Naima Morelli

Archive
Indonesia

Finally my piece on the Venice Biennale 2022 has been published by Plural Art Mag. While the piece was written in the aftermath of the opening, it came out just now, given the webmagazine’s editorial schedule.

The article is a report, as well as an overview, and it is focused on the Southeast Asian presence, which this year was much smaller compared to previous years.

Here is the link to the piece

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There is but one truth spoken in many different languages. This belief lies at the core of Indonesian artist Eddy Susanto’s practice. With his artworks that examine the cultures of Europe and Java, he signals to us that while the forms, protagonists and settings of each culture’s mythologies differ, they ultimately convey similar fundamental truths about humanity. 

Over the years, Eddy Susanto has reframed how the East and West meet. The Jakarta-born, Yogyakarta-based artist is on a mission to uncover the culture and seminal texts which are the patrimony of the Javanese. However, some of these have been forgotten over time, due to reasons such as the limits of oral transmission, the impact of colonialism and, later on, mass culture.

I have written about Eddy Susanto’s show I have curated in Venice for Plural Art Mag.

Here is the link to the piece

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One of my favourite Southeast Asian artist, Eddy Susanto, is currently having his first solo show in Europe, and it’s in Italy, Venice, in parallel with the 59th edition of the Venice Biennale. Called “Allegory of Hell, from Borobudur to Dante ”, the show is taking place in Venice from July 28th to September 4th.

This is particularly relevant, considering that this year Indonesia doesn’t have its own national pavilion, so we thought of Eddy as a representative for the country. The show was sponsored by Artsociates, and I’m glad to say that I co-curated it with Valentina Levy at GAD, Giudecca Art District.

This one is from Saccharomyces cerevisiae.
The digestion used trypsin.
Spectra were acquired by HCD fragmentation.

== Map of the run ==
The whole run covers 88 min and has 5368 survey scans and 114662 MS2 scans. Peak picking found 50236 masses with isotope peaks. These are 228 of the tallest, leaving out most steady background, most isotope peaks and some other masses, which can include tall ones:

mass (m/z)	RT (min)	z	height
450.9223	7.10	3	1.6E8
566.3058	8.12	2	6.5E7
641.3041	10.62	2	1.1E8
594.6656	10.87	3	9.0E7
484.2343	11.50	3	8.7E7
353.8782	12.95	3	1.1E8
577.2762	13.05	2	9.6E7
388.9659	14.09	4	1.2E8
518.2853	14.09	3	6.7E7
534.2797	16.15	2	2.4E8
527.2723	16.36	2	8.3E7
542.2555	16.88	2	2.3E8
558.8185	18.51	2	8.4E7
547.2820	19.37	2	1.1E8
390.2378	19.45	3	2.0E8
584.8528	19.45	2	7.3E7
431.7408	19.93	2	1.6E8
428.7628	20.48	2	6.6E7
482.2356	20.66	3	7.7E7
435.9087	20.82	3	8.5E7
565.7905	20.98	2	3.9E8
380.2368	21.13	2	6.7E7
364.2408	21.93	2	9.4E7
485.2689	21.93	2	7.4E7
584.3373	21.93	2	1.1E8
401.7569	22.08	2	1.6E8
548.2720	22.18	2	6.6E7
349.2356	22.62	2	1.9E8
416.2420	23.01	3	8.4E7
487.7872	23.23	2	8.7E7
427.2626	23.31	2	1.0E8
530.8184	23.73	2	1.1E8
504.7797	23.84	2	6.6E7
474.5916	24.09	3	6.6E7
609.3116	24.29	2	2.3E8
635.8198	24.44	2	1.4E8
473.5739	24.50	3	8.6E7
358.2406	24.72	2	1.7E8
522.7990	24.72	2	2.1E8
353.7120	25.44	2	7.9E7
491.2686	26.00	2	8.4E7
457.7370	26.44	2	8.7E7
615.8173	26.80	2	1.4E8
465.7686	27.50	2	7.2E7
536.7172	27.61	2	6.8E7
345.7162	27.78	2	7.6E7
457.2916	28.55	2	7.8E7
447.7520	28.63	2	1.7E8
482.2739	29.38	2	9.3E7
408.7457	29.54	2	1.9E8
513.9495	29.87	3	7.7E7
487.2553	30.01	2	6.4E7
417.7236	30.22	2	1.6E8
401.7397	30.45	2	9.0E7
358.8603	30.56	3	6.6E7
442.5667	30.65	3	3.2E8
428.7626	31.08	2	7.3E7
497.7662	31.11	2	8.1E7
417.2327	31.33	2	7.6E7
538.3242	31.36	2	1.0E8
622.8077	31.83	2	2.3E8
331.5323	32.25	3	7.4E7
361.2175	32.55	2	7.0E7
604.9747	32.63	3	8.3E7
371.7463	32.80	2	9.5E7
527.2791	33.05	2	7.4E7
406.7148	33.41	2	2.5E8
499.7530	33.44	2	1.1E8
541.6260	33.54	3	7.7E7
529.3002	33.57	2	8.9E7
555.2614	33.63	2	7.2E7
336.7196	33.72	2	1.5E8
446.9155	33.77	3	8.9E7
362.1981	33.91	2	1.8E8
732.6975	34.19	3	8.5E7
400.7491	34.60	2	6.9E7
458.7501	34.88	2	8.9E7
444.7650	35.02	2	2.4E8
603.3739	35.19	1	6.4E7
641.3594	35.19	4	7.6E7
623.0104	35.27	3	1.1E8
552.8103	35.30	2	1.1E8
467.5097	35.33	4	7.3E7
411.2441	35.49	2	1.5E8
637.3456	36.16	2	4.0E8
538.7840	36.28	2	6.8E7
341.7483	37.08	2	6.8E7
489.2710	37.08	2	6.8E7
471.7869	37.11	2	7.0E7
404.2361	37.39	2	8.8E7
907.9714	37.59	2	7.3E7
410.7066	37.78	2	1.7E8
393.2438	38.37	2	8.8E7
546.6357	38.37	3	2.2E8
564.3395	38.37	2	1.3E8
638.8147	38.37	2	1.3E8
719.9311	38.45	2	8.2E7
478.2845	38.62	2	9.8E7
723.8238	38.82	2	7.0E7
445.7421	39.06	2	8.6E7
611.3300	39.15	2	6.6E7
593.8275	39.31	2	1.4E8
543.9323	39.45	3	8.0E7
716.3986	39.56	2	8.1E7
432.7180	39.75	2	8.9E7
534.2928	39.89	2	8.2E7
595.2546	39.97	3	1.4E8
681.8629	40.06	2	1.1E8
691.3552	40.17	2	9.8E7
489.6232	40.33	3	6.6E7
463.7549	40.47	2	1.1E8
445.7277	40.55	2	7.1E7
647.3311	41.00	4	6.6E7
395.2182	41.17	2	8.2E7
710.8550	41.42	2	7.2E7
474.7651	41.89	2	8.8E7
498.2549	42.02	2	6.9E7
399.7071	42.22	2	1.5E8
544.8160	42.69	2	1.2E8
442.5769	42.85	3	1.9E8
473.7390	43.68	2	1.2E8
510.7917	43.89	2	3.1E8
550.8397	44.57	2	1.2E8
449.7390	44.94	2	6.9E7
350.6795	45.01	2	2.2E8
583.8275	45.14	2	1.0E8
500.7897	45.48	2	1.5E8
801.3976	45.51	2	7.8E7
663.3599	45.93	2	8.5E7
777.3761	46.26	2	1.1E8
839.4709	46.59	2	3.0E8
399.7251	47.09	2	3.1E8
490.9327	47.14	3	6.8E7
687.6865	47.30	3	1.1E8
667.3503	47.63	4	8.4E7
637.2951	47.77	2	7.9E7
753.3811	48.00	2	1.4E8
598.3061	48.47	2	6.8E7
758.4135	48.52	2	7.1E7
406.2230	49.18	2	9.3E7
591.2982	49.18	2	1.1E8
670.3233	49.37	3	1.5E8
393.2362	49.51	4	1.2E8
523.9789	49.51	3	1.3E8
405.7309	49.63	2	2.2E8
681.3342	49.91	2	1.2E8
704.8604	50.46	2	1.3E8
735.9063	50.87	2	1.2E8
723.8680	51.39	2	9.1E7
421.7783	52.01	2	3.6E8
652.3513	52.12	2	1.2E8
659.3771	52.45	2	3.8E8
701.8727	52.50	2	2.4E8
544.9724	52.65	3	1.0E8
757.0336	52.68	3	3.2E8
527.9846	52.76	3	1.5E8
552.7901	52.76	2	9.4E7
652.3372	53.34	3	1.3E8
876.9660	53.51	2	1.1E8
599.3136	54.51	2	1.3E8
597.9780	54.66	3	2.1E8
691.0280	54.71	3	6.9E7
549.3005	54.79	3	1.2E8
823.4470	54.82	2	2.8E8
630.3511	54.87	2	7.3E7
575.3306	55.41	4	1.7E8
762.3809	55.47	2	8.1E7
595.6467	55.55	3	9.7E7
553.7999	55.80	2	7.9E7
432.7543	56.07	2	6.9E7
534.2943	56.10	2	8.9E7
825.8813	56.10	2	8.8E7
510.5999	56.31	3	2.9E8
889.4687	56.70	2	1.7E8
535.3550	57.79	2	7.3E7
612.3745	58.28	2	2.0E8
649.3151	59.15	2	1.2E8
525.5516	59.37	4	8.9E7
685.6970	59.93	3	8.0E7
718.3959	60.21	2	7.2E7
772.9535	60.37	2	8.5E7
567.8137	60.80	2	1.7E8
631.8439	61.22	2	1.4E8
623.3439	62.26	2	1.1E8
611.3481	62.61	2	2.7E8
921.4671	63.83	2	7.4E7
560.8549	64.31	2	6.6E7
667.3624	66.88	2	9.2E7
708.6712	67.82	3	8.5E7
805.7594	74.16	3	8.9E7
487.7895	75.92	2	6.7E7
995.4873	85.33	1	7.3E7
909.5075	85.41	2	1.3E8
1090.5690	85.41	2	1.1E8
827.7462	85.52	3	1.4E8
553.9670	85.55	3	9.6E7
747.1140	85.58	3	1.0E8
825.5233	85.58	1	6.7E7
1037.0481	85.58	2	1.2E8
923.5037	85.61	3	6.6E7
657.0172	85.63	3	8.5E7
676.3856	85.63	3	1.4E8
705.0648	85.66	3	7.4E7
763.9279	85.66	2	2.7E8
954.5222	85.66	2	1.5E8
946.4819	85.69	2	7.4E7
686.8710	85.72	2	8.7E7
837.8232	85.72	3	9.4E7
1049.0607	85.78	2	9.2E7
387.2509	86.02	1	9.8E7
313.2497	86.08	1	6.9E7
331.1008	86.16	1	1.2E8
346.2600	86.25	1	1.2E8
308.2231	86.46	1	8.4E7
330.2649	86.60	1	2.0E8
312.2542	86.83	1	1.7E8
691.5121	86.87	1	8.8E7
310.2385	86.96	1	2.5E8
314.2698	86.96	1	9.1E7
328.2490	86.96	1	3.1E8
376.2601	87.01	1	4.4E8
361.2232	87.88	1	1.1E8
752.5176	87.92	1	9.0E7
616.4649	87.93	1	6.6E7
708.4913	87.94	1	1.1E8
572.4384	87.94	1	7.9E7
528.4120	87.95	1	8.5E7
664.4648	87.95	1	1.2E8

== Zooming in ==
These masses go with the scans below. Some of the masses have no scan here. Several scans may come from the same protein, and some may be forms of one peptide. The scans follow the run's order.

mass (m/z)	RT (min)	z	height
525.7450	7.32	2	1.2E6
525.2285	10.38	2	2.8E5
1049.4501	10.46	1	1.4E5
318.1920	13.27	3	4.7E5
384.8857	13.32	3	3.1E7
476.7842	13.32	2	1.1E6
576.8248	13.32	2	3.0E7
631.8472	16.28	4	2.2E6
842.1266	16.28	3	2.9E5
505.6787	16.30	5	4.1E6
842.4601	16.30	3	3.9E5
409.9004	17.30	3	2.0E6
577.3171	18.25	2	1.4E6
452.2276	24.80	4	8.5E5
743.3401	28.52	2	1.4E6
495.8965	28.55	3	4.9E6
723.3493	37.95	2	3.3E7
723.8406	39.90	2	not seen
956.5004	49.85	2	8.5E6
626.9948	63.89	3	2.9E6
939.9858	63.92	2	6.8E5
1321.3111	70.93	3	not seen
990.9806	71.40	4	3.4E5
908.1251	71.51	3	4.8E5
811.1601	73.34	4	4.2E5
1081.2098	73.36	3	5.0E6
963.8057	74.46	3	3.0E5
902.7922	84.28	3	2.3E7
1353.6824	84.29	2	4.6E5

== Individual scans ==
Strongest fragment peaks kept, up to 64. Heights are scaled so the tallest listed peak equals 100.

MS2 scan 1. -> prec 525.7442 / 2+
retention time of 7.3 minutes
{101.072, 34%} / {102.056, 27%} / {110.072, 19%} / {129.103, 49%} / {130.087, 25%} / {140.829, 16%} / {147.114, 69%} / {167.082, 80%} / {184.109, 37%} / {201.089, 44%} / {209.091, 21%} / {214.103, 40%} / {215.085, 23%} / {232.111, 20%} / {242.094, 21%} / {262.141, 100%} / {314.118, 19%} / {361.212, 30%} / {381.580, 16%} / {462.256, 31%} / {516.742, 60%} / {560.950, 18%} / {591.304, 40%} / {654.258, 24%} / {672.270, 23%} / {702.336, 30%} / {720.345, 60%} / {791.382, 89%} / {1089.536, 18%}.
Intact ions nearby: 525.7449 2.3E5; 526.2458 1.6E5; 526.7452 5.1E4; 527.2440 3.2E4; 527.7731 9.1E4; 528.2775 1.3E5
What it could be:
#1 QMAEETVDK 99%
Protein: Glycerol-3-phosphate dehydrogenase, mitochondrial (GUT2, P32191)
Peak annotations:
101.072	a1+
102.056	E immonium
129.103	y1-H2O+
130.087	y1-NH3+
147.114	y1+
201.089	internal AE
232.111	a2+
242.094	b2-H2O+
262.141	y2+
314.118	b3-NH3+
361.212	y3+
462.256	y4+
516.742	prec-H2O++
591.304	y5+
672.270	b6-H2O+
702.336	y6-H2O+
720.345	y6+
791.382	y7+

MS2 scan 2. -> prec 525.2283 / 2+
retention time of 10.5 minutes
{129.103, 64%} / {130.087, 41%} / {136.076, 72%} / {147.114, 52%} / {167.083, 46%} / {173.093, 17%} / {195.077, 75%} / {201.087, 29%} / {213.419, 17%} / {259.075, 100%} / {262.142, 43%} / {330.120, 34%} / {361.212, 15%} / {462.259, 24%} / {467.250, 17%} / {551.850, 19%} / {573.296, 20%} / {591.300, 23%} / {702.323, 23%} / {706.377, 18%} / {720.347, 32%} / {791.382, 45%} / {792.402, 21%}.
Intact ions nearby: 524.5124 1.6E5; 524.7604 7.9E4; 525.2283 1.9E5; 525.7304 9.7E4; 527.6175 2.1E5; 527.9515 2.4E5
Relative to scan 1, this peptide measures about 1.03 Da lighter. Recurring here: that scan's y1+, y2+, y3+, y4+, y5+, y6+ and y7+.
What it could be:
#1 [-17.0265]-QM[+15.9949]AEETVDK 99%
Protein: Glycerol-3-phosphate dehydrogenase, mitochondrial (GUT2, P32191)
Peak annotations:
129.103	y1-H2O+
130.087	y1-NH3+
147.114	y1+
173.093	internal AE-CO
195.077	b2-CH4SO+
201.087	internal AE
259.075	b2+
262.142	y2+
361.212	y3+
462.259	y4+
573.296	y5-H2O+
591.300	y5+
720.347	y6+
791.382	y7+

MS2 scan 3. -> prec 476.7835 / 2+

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There is a sincere enthusiasm when Mulyana speaks about his work and his intention of producing works on a larger scale, as I speak to him in Yogyakarta alongside Fragile Ecologies’ curator, New York-based John Silvis.

The playful and joyous elements of Muluyana’s practice have much deeper roots. At the beginning of his art practice, Mulyana knitted his works by himself and viewed it as a meditation; a way to unite with a greater force animating the universe.

Here is the link to the piece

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Podcasts have been my constant companions since their inception, so I was thrilled when artist and journalist. Joana Alarcão interviewed for her “Insight of an Eco Artist” podcast.

In the interview I spoke a ton about researching Southeastasian contemporary art, my writing about art in the MENA region and even a little about my graphic novels, so the interview was divided in two parts.

Here is part 1 of the podcast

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In Southeast Asia, several artists are looking deep into local traditions and narratives, giving the mythical and historical figures obscured by colonialism, patriarchy, and consumerism, their rightful place.

Their works challenge Western-centric and patriarchal narratives, opening up new interpretations for the viewers. Each artist is bringing forth a different yet very relevant narrative.